Wood vs. Plastic Cutting Boards - Which is better - wood or plastic?

There is much debate on this topic, and I make no claim one way or the other on this subject. It is said that bacteria have a tougher time surviving on wood boards. Most people are surprised to hear that a wood cutting board may be more resistant to bacterial buildup than plastic ones. Research has shown that bacteria, such as the salmonella often found on raw chicken, will thrive and multiply if not removed from plastic boards (because germs that cause food poisoning can hide out in the knife-scarred nooks and crannies that develop on the surface of a plastic cutting board). Hand scrubbing with hot water and soap can clear microbes from the surface of new or used wooden cutting boards and new plastic ones, but knife-scared plastic boards are resistant to decontamination by hand washing.

Research and Studies to read – One study reported that new wooden boards had antimicrobial qualities while plastic cutting boards trapped bacteria. Source: Plastic and Wooden Cutting Boards, by Dean O. Cliver, Ph.D. Although the Food and Drug Administration has long recommended plastic cutting boards, based on the observation that it is not as hard to clean plastic as porous wood, new information shows that wood cutting boards are actually safer than the plastic or so-called anti-bacterial kind. Source: Which Cutting Board is Safest? by Patrick J. Bird, University of Florida, College of Health and Human Performance. While at the same time the Agricultural Research Service (ARS) of the United States Department of Agriculture has concluded that the use of plastic cutting boards over those made of wood is still the best approach.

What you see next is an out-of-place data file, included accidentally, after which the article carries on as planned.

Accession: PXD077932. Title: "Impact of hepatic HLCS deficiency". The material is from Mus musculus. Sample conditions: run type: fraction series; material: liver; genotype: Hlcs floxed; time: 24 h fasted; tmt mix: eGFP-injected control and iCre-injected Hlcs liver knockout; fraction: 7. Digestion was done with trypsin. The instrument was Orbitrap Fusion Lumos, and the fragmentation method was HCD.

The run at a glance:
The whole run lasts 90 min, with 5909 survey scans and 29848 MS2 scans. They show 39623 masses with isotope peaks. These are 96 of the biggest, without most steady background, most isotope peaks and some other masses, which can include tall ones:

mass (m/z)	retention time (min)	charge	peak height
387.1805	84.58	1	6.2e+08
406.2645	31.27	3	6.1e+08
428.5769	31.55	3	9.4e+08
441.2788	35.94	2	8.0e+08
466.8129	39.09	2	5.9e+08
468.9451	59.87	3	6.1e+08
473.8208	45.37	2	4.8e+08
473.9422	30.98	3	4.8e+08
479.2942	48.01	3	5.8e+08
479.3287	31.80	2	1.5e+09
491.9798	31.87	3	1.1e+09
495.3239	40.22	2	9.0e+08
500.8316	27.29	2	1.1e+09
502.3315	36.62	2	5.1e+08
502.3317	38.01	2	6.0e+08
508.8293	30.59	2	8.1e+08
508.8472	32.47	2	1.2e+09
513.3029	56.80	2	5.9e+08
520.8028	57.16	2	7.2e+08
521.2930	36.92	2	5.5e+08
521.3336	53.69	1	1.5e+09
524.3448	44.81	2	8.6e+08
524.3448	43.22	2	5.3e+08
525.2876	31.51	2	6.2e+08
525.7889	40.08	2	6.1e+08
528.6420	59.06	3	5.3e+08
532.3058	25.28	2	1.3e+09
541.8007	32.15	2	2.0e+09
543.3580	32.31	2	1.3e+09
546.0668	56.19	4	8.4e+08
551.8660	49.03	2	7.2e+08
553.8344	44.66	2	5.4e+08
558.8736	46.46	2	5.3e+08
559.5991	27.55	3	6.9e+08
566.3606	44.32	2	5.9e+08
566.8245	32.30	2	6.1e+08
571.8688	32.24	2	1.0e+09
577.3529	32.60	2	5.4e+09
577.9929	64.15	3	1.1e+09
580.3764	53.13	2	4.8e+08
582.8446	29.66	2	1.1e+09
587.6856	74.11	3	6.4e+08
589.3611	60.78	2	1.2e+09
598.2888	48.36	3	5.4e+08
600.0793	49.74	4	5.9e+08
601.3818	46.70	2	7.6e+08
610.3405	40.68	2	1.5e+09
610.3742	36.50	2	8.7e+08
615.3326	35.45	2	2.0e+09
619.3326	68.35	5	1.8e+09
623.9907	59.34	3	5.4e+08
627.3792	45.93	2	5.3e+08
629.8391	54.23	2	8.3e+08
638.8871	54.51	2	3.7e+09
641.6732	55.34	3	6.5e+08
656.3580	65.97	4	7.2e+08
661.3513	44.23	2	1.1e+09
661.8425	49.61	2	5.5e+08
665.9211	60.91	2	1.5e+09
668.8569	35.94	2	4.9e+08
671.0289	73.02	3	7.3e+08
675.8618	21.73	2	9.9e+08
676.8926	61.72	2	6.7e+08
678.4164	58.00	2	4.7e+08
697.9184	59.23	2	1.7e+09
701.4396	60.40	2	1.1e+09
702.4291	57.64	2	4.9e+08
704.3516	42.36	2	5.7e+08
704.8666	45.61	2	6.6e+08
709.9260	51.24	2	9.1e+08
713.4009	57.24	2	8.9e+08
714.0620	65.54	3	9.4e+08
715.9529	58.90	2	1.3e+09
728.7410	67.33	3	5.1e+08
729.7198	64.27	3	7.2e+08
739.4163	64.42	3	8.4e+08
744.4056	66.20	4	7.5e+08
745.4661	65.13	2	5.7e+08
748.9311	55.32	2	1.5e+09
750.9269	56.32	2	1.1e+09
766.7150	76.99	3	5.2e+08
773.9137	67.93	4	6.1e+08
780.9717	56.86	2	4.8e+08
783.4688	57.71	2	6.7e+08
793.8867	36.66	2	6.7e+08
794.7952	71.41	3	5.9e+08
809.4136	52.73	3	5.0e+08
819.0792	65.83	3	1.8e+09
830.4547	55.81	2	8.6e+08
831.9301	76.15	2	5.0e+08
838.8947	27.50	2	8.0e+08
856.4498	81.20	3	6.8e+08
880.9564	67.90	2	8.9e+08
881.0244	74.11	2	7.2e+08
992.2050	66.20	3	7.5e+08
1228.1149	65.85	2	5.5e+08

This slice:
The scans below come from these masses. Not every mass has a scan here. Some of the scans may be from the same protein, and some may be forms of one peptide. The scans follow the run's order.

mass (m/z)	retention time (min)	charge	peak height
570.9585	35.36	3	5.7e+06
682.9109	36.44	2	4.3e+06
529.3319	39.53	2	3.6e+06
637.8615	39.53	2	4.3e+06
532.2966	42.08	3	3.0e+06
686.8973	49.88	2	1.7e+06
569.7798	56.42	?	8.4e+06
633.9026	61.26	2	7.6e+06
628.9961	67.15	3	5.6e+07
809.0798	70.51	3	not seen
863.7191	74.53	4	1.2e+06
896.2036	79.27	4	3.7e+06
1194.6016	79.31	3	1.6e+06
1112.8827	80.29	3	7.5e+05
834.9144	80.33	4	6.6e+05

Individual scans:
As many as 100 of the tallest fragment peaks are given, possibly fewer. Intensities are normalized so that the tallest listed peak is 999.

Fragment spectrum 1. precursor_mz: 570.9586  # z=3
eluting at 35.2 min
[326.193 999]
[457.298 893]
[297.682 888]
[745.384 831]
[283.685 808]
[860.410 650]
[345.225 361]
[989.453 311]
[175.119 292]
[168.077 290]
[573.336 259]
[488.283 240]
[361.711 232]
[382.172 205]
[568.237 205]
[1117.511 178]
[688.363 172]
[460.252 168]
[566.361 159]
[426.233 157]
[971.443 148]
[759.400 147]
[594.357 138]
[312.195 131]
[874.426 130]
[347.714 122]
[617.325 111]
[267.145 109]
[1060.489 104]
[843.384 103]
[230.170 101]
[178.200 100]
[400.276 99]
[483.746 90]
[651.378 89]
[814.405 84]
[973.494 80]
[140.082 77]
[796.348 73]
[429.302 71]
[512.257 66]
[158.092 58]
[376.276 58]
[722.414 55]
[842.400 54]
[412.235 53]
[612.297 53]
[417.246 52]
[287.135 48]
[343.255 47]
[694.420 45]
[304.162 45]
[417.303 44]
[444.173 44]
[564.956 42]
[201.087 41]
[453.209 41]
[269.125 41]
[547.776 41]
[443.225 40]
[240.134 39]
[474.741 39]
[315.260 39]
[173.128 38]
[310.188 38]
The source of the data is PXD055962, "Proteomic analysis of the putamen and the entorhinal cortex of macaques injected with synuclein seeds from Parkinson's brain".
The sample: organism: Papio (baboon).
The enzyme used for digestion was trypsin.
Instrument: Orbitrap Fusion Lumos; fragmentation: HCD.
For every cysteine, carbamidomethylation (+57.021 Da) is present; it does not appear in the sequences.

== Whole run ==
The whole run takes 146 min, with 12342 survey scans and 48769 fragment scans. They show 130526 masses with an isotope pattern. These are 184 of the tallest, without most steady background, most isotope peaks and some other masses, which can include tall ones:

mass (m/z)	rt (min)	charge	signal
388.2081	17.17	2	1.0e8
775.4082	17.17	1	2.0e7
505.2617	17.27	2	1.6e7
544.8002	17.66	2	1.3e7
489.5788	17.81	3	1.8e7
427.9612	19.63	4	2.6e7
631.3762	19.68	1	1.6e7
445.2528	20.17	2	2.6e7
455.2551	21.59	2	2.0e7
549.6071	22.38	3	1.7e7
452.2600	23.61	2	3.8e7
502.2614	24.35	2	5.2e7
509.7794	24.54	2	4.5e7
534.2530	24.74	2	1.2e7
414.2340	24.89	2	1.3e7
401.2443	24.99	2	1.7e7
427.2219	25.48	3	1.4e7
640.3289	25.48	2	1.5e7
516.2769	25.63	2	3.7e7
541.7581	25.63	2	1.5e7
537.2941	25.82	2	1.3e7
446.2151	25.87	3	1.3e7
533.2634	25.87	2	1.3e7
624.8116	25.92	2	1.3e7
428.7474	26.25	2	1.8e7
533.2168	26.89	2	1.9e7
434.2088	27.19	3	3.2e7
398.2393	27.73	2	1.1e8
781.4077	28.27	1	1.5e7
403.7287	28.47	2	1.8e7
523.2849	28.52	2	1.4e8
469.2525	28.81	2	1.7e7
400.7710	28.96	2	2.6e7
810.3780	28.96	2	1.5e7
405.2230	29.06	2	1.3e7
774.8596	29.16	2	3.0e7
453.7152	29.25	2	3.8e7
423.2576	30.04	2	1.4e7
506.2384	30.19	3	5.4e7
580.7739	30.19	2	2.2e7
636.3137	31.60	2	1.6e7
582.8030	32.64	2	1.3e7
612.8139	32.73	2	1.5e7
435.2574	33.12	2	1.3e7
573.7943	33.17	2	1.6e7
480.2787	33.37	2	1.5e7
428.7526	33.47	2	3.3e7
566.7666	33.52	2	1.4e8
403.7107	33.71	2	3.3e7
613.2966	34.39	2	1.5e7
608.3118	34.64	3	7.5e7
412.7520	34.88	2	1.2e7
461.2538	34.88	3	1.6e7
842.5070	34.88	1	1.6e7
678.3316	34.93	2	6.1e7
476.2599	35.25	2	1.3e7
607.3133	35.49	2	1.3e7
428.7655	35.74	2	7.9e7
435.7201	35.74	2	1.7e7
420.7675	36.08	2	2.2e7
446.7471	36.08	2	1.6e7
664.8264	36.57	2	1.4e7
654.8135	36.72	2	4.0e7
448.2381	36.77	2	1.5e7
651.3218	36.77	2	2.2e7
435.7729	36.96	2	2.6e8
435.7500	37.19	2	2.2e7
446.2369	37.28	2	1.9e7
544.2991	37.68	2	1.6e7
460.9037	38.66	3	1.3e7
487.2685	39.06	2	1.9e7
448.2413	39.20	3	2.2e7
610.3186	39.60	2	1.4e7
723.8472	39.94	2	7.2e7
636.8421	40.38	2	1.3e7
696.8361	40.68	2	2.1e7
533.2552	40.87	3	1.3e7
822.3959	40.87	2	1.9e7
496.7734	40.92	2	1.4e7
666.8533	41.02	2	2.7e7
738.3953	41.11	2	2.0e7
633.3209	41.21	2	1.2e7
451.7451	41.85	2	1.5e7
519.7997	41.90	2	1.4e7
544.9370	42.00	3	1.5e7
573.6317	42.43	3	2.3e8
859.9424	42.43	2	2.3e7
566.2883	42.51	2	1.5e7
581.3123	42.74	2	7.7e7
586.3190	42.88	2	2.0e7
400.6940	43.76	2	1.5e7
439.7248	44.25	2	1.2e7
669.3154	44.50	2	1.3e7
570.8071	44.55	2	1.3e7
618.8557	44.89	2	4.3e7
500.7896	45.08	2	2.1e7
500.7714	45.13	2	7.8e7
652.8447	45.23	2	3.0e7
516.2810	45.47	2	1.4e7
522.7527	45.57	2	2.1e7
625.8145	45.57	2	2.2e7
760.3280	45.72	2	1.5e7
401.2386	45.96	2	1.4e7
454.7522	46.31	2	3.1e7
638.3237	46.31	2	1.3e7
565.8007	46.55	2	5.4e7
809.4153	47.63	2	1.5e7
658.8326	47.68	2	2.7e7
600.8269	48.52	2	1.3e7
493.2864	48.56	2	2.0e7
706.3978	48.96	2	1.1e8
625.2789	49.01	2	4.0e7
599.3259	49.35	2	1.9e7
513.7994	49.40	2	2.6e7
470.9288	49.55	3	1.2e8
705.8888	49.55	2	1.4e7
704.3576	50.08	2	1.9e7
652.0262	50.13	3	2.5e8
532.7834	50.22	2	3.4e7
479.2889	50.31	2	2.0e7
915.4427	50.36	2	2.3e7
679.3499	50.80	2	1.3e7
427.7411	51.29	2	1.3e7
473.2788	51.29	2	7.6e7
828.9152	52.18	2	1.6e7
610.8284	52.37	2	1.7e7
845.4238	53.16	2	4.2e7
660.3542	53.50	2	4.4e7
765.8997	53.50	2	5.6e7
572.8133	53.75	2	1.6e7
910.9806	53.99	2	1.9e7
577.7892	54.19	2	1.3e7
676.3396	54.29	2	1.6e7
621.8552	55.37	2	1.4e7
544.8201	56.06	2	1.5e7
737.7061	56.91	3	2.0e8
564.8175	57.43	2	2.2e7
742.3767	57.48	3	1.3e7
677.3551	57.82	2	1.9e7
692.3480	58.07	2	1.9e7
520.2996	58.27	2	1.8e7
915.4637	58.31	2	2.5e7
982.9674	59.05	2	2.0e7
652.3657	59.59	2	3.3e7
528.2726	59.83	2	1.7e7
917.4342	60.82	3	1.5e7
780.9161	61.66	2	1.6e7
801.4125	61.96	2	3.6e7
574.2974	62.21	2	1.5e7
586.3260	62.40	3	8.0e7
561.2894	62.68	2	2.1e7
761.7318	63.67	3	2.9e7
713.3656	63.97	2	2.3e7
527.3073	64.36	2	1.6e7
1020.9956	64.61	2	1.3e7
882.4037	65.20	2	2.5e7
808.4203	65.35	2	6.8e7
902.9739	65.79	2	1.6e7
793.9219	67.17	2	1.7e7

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Some useful tips;

  • To eliminate garlic, onion, fish, or other smells from your cutting board: Coarse salt or baking soda - Rub the board with coarse salt or baking soda. Let stand a few minutes and wipe salt or baking soda from board, and then rinse.
  • Use a good steel scraper or spatula often when using the board. Scraping removes 75% of the moisture that builds up on a wooden cutting board. An occasional sanding will return a wooden board to a smooth luster. But never scrub a wooden board with a steel brush (a steel brush will ruff up the finish and should be avoided).